Born Oct. 7: James Whitcomb Riley
James Whitcomb Riley, known as “the Hoosier Poet,” was born Oct. 7, 1853, in Greenfield, Ind. Over the course of his lifetime, Riley wrote some 1,000 poems, many in an exaggerated dialect that reflected his rural Midwestern roots and gentle humor.
As a young man Riley aspired to be an actor, but he traveled as a commercial painter before turning to writing. Newspapers began publishing his poems, and before long he was working on the staff of an Indiana newspaper. He then submitted a poem titled Leonanie to another paper, intentionally written to mimic the style of Edgar Allan Poe (whose date of death, it so happened, was Riley’s date of birth).
He successfully perpetrated a hoax that the poem was, in fact, a lost Poe composition, but once his act was found out, he was fired from his job at the newspaper. Before long, however, he acquired a new post with the Indianapolis Journal.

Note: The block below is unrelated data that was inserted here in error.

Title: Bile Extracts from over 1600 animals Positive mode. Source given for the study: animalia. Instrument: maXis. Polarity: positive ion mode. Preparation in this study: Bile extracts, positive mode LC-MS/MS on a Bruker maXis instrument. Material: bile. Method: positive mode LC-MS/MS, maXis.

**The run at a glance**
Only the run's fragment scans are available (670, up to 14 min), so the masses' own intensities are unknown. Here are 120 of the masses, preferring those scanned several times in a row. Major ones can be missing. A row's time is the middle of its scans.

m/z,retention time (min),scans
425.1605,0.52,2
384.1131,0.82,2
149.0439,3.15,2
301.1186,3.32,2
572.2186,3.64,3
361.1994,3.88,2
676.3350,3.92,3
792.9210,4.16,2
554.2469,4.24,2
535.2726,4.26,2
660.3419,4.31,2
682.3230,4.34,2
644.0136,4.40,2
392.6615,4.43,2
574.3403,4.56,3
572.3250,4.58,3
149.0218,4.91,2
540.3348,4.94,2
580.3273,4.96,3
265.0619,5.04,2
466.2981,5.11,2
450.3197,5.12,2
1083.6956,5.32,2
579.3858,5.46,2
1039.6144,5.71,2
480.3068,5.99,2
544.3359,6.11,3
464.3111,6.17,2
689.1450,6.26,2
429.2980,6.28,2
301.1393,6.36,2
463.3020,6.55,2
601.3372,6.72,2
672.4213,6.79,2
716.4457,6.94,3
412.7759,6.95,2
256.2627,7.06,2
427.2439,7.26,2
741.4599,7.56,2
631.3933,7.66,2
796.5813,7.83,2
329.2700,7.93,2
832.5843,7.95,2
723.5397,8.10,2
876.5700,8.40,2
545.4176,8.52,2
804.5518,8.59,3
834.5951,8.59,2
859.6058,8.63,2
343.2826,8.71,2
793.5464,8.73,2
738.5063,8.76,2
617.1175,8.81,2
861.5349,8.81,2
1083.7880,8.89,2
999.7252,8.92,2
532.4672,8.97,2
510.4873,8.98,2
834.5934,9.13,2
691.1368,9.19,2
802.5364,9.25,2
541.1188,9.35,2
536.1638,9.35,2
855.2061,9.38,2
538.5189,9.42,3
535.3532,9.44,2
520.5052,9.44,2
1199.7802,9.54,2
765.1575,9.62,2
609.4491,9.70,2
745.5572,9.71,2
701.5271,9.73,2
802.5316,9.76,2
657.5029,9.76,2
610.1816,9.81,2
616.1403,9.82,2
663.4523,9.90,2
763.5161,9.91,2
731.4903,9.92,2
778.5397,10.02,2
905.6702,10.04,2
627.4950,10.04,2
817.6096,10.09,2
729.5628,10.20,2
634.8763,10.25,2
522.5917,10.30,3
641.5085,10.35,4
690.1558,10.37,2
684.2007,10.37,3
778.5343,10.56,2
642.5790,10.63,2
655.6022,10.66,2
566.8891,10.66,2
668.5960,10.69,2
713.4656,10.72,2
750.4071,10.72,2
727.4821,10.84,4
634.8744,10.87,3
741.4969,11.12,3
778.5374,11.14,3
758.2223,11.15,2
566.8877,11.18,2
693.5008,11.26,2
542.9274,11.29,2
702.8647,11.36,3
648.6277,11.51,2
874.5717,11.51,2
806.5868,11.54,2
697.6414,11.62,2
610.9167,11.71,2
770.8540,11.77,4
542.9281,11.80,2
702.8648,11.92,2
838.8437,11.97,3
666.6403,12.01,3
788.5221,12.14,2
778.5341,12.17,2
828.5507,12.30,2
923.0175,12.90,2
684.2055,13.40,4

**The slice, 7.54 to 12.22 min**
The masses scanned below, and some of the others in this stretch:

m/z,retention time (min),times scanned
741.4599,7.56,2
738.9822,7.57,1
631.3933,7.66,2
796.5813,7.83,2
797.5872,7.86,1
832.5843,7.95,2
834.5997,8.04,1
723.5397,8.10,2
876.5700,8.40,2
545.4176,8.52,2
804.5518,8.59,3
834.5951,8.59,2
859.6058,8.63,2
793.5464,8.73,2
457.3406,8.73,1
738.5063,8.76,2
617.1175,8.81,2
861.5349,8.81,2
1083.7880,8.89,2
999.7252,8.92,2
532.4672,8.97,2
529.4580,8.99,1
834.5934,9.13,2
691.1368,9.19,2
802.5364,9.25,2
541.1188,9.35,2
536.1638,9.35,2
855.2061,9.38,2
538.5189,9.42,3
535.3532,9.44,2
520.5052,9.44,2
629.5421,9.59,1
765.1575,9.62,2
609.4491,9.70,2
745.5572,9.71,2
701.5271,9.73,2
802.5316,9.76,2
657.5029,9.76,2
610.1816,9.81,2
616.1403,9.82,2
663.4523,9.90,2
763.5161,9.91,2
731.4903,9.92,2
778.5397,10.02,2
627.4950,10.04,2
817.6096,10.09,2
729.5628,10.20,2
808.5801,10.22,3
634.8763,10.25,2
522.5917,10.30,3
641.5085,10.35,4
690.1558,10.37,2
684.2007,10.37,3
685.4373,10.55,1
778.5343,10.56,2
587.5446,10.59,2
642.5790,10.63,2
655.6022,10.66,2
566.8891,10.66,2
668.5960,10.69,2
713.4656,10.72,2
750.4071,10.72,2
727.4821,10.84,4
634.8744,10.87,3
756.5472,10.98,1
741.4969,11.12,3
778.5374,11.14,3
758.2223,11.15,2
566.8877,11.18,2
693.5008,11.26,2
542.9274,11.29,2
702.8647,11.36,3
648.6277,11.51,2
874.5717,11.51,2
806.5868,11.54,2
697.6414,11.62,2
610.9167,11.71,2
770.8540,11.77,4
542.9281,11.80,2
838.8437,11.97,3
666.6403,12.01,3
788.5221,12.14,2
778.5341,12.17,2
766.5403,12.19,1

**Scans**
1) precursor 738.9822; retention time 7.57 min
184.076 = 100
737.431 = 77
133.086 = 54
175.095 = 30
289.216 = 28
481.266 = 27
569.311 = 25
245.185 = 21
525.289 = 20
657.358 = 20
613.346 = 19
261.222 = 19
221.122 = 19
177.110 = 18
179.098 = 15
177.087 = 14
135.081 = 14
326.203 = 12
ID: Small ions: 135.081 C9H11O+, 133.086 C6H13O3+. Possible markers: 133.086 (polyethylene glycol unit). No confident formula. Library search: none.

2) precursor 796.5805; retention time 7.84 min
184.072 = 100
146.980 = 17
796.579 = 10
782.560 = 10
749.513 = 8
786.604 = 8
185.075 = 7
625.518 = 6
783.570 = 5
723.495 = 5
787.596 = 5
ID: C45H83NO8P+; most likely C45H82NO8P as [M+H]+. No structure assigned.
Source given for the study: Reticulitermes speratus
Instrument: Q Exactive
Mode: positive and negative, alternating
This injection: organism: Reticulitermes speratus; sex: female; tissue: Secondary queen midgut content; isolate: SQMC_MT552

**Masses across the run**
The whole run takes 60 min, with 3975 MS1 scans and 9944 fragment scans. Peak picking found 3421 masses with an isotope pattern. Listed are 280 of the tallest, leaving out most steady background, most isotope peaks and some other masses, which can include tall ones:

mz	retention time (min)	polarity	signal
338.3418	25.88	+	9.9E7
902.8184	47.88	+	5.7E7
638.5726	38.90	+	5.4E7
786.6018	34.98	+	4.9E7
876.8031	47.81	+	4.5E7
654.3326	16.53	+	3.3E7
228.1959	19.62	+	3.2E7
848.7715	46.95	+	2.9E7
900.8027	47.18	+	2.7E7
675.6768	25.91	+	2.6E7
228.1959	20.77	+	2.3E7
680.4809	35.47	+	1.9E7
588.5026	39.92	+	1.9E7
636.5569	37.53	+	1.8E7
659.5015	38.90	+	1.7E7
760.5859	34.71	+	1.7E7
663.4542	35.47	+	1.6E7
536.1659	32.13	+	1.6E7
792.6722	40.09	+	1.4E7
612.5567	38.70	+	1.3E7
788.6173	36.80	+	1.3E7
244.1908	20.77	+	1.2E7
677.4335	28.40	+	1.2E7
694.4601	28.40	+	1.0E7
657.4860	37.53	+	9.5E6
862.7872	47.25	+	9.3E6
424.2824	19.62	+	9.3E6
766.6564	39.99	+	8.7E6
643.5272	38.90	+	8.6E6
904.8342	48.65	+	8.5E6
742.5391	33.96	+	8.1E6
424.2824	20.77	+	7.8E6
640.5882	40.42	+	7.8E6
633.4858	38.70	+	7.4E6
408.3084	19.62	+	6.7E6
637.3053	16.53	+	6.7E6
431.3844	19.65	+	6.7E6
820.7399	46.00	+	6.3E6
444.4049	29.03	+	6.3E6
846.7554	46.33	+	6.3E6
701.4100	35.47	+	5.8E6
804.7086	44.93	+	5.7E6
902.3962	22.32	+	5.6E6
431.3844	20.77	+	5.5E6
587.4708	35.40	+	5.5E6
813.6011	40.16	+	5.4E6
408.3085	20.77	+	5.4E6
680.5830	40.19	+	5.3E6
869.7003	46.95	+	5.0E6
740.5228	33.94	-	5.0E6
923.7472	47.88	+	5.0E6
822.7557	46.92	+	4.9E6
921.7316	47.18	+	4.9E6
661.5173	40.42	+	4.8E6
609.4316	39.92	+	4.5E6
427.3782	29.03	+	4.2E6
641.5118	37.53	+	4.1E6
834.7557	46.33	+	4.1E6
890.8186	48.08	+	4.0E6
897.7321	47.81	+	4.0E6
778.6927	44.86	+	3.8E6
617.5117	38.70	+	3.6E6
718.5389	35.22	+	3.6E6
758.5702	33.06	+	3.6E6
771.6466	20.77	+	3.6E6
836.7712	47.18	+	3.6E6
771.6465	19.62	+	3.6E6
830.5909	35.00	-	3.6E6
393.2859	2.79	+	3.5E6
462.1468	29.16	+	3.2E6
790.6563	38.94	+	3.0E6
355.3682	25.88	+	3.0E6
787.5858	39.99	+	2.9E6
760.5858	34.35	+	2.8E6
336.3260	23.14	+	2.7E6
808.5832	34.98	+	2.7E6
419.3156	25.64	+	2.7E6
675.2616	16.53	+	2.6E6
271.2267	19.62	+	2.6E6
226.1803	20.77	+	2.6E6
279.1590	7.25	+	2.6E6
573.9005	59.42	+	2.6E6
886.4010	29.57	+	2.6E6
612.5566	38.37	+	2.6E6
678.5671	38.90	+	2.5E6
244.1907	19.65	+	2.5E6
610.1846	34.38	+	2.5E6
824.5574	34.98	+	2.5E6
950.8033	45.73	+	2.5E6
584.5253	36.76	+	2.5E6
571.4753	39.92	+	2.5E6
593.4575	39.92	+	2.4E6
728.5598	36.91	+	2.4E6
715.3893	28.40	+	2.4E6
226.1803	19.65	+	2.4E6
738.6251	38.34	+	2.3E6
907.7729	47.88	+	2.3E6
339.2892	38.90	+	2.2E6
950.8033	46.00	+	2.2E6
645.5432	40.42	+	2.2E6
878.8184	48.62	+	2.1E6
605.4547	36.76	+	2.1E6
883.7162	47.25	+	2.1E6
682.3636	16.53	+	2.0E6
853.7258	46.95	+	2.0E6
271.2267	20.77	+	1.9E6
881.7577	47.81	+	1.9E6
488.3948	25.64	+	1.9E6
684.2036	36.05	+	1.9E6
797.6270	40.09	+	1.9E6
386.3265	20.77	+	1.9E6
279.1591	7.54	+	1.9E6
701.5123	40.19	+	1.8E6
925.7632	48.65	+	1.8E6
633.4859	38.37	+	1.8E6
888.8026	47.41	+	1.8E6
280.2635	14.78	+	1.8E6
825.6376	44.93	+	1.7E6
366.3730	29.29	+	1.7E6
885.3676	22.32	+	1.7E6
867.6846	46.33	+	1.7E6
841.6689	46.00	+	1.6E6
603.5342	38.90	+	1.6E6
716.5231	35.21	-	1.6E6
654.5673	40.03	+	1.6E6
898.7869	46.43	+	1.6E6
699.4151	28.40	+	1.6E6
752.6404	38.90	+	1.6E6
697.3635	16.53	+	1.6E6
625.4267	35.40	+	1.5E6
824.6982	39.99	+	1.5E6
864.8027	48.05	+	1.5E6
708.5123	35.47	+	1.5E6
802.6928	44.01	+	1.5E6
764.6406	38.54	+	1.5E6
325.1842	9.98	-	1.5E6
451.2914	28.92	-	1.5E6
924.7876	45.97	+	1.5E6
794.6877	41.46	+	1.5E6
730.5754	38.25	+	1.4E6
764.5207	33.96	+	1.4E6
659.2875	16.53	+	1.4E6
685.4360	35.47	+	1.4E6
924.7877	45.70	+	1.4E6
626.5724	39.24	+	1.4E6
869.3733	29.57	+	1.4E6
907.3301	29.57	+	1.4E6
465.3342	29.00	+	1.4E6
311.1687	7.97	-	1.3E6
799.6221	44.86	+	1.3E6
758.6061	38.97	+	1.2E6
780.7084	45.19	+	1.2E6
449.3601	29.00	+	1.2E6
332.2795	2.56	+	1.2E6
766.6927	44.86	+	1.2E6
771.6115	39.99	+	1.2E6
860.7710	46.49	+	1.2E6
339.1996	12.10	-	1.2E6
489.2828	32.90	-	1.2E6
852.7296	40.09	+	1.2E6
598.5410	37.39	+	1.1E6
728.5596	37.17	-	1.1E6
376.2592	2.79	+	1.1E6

Though he called Indiana home, Riley’s growing popularity as a poet took him across the country for speaking engagements and poetry readings. His first volume of verse, The Ole Swimmin Hole and ‘Leven More Poems, was published in 1883.
Riley dedicated some of his work to younger readers, and gained fame as “the Children’s Poet.” Among his most famous creations was Little Orphant Annie in 1885, with its repeated refrain of, “An’ the Gobble-uns’ll git you ef you don’t watch out!” The title of the poem was appropriated four decades later by Harold Gray for his popular comic-strip character, Little Orphan Annie.
Riley’s first book of children’s poems was a best-seller, further expanding his fame. His national popularity and his frequent speaking engagements made Riley a wealthy man.
In his later years, Riley was a mentor for a number of young American writers, including Edgar Lee Masters and Paul Laurence Dunbar. Riley suffered a stroke in 1910 that paralyzed his right side, and he found he could no longer write. He died shortly after suffering a second stroke in 1916.
A 10¢ stamp honoring James Whitcomb Riley was issued Feb. 24, 1940, in the Famous Americans series, with a first-day ceremony in Greenfield (Scott 868).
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